Released May 3rd
“Long Shot” is a classic Rom-Com. It’s a refreshing film viewing detour in the age of mindboggling comic book adventures and otherworldly epics. The movie is also an excellent commentary on the tendency to lose one’s moral compass to the art of posing, and to become a crowd-driven image of that you believe others want to see, i.e. social media and politics. The characters not so loosely mirror dignitaries and public figures in the headlines today, with direct and veiled parallels.
Charlize Theron gives an excellent performance as Secretary of State Charlotte Fields, who has assumed an elegant yet distant persona as she makes the decision to run for president of the United States. Charlotte has the commanding posture of Selina Meyer in TV’s Veep at first, with some added regal qualities, though she does not employ Selina’s constant venomous commentary. Enter journalist Fred Flarsky, played with self-effacing sincerity by Seth Rogen. Fred has zero ambition toward greatness and seems to own only a couple of sweatshirts and a pair of jeans. However he stays true to himself at all costs, and this begins to rub off on Charlotte as an unlikely romance plays out – hence the title of the movie, which applies both to the romance and to Charlotte’s campaign to be this country’s first woman president.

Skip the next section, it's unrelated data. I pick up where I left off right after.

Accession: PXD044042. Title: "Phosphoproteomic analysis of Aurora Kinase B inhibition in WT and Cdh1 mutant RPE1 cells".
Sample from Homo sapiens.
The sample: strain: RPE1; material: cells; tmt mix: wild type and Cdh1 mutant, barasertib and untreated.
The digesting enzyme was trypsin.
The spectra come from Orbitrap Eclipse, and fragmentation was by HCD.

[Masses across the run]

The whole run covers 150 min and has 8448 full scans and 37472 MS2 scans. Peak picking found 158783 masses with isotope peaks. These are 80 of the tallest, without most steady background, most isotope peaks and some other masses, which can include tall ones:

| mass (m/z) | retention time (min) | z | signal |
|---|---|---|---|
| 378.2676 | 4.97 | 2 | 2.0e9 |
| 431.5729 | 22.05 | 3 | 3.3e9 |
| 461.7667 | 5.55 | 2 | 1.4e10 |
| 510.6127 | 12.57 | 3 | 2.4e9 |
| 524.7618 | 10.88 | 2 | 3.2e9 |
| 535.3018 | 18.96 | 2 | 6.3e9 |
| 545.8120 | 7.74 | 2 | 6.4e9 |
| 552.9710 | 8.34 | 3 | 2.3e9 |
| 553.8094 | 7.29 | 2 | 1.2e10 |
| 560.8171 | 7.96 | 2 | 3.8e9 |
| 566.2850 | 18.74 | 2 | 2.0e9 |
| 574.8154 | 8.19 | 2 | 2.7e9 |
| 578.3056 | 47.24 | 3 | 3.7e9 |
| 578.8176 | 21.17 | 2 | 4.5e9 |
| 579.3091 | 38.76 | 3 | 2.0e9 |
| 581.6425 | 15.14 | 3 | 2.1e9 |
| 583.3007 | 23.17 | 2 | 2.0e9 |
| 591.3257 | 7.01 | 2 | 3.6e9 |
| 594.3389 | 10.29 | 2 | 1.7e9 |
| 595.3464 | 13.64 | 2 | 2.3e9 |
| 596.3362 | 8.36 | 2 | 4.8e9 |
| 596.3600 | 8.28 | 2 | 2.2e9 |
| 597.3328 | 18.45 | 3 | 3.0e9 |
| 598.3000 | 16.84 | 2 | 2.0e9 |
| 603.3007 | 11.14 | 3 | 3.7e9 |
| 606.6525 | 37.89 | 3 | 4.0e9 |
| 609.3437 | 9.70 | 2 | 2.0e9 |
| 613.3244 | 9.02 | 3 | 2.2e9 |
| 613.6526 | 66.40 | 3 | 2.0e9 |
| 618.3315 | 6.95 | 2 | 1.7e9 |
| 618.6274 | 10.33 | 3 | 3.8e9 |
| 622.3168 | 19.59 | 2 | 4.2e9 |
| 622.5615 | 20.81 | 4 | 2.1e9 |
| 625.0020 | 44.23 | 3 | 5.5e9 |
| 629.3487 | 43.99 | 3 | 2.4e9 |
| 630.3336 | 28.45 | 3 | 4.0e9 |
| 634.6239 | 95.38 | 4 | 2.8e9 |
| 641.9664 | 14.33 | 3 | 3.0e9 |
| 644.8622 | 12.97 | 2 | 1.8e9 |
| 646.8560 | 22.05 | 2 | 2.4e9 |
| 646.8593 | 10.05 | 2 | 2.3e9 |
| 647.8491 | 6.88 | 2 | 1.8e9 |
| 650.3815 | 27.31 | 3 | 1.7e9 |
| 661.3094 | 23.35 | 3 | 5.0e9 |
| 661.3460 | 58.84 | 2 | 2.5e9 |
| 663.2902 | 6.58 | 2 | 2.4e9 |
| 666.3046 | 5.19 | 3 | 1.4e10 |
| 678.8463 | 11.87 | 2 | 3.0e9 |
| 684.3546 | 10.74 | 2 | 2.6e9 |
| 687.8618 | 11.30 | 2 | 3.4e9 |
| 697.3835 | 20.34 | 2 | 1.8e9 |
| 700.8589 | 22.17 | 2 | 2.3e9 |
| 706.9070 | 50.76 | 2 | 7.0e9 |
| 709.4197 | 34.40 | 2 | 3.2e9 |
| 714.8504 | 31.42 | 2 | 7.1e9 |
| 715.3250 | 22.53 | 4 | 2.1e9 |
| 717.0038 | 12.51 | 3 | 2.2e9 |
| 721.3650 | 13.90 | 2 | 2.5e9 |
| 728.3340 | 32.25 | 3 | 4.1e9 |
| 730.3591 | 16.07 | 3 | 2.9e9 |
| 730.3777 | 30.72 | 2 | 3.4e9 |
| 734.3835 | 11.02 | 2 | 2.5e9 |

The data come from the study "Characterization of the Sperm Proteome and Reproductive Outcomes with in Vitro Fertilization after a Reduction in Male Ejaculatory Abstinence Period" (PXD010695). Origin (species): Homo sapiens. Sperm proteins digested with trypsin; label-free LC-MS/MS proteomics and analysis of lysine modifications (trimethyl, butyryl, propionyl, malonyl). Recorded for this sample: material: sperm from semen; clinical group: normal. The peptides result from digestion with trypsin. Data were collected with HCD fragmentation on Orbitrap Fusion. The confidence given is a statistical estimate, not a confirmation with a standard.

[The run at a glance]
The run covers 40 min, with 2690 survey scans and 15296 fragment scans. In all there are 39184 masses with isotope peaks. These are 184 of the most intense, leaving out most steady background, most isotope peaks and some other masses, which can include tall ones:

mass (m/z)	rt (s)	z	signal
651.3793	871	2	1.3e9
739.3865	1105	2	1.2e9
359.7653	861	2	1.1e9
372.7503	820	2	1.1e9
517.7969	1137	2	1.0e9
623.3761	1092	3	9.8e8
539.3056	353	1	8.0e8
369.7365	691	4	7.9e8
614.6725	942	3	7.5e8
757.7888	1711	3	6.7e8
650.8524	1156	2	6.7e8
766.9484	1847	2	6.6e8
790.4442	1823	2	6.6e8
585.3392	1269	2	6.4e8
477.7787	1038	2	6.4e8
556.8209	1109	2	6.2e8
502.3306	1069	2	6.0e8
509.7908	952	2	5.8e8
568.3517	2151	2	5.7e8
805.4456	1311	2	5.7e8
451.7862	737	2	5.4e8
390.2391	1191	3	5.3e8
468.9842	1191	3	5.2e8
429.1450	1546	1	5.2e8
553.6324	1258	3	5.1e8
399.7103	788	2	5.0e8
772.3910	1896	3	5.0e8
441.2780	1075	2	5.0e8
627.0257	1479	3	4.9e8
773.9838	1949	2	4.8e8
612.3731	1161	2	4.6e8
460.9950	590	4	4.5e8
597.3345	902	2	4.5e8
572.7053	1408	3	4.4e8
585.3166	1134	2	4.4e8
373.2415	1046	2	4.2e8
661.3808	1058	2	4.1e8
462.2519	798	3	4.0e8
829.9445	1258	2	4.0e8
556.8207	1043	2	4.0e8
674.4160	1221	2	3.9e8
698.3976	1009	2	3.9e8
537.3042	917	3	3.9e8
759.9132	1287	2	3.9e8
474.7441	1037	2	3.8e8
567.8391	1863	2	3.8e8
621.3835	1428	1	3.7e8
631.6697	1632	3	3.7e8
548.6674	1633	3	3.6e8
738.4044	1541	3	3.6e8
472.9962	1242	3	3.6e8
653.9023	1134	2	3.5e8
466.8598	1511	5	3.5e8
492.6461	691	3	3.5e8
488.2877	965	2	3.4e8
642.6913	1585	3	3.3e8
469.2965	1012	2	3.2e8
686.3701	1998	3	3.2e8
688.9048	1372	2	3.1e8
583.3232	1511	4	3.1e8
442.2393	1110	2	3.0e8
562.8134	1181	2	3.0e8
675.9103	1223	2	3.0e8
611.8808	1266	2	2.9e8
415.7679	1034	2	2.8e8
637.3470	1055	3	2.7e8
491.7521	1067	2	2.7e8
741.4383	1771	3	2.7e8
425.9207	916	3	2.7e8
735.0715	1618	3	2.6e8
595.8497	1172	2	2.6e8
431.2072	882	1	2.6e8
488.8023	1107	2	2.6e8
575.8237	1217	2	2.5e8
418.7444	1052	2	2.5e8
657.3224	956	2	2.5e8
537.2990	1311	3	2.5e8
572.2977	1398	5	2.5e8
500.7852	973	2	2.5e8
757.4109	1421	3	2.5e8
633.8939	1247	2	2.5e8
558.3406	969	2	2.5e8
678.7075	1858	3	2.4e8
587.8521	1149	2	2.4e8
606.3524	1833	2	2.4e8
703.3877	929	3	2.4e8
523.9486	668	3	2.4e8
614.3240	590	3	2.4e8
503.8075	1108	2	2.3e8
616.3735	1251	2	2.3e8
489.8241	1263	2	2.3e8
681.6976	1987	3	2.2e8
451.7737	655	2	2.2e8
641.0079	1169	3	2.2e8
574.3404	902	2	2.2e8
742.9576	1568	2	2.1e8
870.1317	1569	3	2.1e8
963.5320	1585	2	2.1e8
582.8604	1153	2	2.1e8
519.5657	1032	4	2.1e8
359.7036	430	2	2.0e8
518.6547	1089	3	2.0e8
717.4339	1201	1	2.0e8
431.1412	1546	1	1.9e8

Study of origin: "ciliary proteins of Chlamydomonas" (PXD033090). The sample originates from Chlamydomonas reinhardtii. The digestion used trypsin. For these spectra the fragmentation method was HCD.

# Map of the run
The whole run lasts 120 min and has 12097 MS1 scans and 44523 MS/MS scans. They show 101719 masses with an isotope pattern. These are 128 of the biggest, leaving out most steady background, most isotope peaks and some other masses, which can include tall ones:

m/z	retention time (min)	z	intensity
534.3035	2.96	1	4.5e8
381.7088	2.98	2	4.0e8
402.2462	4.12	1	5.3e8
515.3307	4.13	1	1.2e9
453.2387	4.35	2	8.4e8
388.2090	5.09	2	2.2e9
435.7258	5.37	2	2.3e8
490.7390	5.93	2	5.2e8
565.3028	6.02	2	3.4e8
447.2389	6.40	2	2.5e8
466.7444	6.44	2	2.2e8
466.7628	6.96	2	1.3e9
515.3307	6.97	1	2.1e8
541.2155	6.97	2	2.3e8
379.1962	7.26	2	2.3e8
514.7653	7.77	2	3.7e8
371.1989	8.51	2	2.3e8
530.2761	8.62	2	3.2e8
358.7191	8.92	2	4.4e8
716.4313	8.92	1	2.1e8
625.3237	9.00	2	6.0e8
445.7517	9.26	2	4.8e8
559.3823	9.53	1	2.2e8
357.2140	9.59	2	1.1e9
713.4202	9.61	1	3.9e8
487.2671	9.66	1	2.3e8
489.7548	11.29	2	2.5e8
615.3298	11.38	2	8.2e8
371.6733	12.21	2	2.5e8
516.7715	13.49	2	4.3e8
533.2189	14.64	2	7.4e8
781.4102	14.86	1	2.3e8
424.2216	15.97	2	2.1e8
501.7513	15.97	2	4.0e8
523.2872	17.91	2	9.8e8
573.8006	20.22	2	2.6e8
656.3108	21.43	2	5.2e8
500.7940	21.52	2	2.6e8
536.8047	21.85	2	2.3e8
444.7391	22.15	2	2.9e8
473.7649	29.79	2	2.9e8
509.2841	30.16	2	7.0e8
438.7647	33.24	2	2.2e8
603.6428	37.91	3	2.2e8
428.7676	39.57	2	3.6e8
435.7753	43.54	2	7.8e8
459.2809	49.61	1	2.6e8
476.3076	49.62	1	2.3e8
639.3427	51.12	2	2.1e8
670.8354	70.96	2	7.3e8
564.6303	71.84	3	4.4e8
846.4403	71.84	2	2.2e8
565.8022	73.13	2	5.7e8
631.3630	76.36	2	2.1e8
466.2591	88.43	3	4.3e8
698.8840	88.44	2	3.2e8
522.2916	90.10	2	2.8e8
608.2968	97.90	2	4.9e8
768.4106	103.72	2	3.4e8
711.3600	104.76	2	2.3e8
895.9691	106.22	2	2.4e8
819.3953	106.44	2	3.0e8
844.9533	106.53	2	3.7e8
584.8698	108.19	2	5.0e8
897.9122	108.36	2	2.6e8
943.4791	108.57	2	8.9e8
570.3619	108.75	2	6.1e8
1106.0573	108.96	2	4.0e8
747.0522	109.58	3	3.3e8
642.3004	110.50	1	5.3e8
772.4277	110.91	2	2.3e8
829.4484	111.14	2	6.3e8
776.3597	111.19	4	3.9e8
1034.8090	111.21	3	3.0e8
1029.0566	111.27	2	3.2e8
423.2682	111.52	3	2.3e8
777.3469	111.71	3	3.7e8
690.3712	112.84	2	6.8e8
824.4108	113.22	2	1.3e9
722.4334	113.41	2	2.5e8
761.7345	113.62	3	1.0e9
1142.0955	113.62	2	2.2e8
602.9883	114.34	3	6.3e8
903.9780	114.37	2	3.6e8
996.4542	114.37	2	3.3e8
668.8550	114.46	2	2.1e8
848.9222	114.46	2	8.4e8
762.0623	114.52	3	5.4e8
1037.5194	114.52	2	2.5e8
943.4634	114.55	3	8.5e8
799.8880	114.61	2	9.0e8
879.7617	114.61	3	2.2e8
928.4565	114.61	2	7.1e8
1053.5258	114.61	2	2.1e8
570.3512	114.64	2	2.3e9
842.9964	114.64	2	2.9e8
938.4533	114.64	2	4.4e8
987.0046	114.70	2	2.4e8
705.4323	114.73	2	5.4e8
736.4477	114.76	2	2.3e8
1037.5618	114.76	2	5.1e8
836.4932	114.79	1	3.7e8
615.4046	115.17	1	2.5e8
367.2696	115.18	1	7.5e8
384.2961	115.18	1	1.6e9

Will Charlotte have the courage to champion her true ideals for the world’s future rather than lose them to a thirst for celebrity, power and money? Can she preserve her respect for the people of her country and for the wellbeing of our planet? At first she waivers in the face of political pressure. However Fred keeps her on message. This attraction of personality opposites becomes a positive relationship for the candidate – and it’s heartening to see a political figure that listens.
The always-excellent Alexander Skarsgard is hilarious as the Canadian Prime Minister. To me the highlight of the movie is a wonderful well-written scene that shows Theron’s comedic skill, when her character, the Secretary of State, in a compromised mental state and missing all sense of inhibition, takes the reins and talks down an angry, antagonistic world leader about a hostage he is holding. Her unexpected candor takes him by surprise, eroding his histrionics, and she reaches his sense of humanity.